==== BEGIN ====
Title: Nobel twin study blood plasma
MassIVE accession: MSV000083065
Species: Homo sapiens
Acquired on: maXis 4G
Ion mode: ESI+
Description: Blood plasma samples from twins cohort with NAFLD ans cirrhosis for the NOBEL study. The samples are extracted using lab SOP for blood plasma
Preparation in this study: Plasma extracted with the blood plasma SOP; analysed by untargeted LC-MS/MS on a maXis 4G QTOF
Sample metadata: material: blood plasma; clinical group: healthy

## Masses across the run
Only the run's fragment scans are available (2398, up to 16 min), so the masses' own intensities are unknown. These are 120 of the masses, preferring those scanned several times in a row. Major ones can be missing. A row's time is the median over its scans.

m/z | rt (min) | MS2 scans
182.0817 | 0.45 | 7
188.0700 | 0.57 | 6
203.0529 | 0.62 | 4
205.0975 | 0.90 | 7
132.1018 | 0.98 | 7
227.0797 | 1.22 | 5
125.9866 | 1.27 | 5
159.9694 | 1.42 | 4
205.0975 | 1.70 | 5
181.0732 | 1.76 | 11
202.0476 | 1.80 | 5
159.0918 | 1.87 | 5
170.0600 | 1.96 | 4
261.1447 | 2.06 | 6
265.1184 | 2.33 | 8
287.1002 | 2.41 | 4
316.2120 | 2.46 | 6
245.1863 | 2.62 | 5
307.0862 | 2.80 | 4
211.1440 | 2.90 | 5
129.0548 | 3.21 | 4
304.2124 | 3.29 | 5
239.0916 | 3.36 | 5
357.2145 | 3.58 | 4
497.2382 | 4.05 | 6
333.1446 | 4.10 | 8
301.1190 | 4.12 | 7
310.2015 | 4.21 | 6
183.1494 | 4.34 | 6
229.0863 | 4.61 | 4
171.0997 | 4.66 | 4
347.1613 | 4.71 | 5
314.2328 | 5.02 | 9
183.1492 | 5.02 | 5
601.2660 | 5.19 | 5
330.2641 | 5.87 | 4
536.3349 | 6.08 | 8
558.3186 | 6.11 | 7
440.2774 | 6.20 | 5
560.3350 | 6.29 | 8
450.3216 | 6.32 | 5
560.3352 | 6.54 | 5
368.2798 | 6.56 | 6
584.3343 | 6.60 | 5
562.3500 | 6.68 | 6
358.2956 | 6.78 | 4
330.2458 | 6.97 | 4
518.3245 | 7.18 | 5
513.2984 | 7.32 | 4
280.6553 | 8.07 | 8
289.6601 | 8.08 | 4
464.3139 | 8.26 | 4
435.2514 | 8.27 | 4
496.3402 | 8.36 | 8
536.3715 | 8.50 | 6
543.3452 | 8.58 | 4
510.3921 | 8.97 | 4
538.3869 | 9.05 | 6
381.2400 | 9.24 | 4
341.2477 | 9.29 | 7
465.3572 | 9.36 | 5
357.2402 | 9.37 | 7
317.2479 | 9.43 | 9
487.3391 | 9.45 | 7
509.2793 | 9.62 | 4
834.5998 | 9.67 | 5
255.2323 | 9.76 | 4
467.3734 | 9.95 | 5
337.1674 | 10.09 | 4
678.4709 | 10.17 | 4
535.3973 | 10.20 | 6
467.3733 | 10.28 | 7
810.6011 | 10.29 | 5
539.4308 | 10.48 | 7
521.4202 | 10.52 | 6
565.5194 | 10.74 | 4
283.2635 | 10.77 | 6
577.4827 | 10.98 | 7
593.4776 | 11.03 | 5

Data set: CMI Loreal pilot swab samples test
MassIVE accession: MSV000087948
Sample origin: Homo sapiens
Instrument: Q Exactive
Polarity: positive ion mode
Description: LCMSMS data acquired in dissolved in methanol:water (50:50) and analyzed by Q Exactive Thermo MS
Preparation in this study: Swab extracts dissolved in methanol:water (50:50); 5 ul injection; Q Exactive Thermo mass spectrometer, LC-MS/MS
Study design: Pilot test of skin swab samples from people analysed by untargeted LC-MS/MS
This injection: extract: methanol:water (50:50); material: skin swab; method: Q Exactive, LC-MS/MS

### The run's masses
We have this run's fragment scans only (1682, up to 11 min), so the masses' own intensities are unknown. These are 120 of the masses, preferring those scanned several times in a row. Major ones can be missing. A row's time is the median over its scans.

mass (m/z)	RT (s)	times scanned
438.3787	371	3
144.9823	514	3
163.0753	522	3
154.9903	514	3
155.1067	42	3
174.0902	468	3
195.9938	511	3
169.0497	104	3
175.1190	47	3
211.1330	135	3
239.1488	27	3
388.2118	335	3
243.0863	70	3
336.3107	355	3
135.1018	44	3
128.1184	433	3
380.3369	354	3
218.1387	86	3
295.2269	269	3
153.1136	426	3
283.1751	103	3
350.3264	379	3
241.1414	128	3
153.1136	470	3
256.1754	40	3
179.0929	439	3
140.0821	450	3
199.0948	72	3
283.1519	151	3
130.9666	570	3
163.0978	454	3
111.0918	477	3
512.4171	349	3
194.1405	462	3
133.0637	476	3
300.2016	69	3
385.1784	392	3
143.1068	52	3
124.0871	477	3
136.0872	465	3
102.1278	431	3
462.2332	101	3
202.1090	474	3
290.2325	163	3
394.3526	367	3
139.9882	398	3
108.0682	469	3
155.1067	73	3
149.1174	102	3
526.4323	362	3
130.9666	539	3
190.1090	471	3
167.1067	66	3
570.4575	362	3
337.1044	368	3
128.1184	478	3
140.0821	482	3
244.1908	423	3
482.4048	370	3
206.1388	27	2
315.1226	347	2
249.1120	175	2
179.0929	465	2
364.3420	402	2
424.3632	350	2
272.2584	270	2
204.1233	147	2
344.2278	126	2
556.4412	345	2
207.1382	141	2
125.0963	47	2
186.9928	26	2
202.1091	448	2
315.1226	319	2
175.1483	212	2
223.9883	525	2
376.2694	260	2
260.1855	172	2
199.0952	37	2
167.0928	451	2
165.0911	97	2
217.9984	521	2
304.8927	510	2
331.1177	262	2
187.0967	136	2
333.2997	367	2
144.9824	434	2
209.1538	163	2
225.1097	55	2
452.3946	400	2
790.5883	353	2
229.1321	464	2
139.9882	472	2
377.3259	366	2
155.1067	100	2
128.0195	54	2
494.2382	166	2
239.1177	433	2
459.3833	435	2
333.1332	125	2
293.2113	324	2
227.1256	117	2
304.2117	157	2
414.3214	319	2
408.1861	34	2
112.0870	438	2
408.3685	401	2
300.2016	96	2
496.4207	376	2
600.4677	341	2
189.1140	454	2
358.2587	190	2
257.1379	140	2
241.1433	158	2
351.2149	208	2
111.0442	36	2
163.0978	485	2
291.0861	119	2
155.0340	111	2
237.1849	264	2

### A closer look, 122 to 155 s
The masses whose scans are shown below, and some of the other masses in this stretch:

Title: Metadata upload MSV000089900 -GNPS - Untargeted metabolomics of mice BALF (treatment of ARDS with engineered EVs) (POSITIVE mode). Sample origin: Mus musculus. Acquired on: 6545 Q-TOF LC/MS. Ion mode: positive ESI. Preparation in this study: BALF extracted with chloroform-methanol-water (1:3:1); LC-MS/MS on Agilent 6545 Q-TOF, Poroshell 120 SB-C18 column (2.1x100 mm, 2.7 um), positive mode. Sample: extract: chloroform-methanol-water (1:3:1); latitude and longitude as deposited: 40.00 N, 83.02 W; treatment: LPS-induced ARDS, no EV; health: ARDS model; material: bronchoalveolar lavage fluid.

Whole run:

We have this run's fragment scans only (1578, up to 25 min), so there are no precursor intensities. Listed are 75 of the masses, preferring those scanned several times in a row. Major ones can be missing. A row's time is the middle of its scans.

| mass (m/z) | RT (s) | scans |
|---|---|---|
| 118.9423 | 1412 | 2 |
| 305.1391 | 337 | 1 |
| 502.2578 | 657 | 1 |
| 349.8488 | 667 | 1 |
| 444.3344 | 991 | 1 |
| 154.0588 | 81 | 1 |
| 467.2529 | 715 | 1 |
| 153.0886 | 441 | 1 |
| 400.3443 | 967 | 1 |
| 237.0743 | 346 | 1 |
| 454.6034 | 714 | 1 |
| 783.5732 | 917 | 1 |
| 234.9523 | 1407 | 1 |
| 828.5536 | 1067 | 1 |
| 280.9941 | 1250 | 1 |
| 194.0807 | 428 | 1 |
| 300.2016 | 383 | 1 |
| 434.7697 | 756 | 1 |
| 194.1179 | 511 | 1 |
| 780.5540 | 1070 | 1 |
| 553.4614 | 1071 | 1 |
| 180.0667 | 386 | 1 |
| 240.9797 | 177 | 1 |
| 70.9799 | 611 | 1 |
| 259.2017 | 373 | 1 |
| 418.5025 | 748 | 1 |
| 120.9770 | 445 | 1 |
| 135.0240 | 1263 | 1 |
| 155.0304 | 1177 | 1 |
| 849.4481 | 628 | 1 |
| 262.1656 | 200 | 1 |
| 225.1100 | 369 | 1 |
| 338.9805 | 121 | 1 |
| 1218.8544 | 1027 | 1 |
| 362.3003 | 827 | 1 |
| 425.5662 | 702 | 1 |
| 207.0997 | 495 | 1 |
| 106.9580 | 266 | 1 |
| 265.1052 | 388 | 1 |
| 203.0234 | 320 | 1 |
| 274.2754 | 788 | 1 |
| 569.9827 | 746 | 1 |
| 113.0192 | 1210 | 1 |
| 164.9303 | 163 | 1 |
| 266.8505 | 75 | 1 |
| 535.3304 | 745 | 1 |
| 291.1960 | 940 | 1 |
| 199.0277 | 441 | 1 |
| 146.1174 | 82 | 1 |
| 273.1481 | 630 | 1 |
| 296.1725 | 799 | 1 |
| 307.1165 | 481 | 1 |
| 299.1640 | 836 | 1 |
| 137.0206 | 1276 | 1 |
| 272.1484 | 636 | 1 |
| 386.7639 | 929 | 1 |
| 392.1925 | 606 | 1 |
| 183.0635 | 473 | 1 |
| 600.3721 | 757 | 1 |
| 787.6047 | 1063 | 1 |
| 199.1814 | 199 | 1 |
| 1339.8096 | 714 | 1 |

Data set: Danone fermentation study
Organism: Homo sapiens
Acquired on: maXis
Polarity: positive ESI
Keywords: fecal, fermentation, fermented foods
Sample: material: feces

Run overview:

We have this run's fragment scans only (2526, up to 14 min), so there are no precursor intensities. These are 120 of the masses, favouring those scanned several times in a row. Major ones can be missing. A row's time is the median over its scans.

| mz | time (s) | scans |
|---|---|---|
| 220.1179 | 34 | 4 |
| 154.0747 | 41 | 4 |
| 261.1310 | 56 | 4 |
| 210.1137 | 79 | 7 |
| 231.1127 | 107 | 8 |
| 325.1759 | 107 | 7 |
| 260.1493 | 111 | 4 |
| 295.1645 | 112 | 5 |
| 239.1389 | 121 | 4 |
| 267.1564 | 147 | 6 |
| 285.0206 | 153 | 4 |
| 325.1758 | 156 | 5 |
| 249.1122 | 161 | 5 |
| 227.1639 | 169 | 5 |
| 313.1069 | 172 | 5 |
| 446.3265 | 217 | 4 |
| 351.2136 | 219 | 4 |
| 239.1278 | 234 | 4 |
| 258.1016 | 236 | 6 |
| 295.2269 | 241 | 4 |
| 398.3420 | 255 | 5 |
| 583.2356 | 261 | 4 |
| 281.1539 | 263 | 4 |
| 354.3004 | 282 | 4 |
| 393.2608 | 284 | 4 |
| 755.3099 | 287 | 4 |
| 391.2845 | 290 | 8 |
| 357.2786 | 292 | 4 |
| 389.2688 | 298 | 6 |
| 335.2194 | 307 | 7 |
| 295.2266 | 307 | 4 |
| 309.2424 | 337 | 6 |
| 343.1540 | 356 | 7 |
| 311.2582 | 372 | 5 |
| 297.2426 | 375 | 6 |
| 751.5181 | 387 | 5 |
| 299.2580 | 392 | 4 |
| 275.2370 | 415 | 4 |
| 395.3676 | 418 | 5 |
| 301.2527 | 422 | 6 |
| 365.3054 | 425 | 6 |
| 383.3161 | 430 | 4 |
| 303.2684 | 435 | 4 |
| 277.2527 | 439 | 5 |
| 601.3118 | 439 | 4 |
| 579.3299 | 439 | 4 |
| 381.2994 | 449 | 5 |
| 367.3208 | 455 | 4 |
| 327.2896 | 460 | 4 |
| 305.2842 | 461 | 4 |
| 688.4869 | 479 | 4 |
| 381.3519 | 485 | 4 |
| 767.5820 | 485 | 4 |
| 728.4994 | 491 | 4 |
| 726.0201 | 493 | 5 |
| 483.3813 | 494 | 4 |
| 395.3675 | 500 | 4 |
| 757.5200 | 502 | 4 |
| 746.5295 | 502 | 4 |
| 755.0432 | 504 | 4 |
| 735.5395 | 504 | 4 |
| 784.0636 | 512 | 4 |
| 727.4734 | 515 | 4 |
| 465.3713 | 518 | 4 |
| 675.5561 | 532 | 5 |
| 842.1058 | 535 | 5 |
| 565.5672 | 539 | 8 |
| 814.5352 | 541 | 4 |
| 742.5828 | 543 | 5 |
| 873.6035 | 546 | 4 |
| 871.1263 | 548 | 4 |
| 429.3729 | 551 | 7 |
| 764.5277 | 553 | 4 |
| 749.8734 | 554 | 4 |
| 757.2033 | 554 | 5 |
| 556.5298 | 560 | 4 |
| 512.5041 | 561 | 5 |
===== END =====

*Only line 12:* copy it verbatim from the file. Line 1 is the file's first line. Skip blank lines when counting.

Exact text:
182.0817 | 0.45 | 7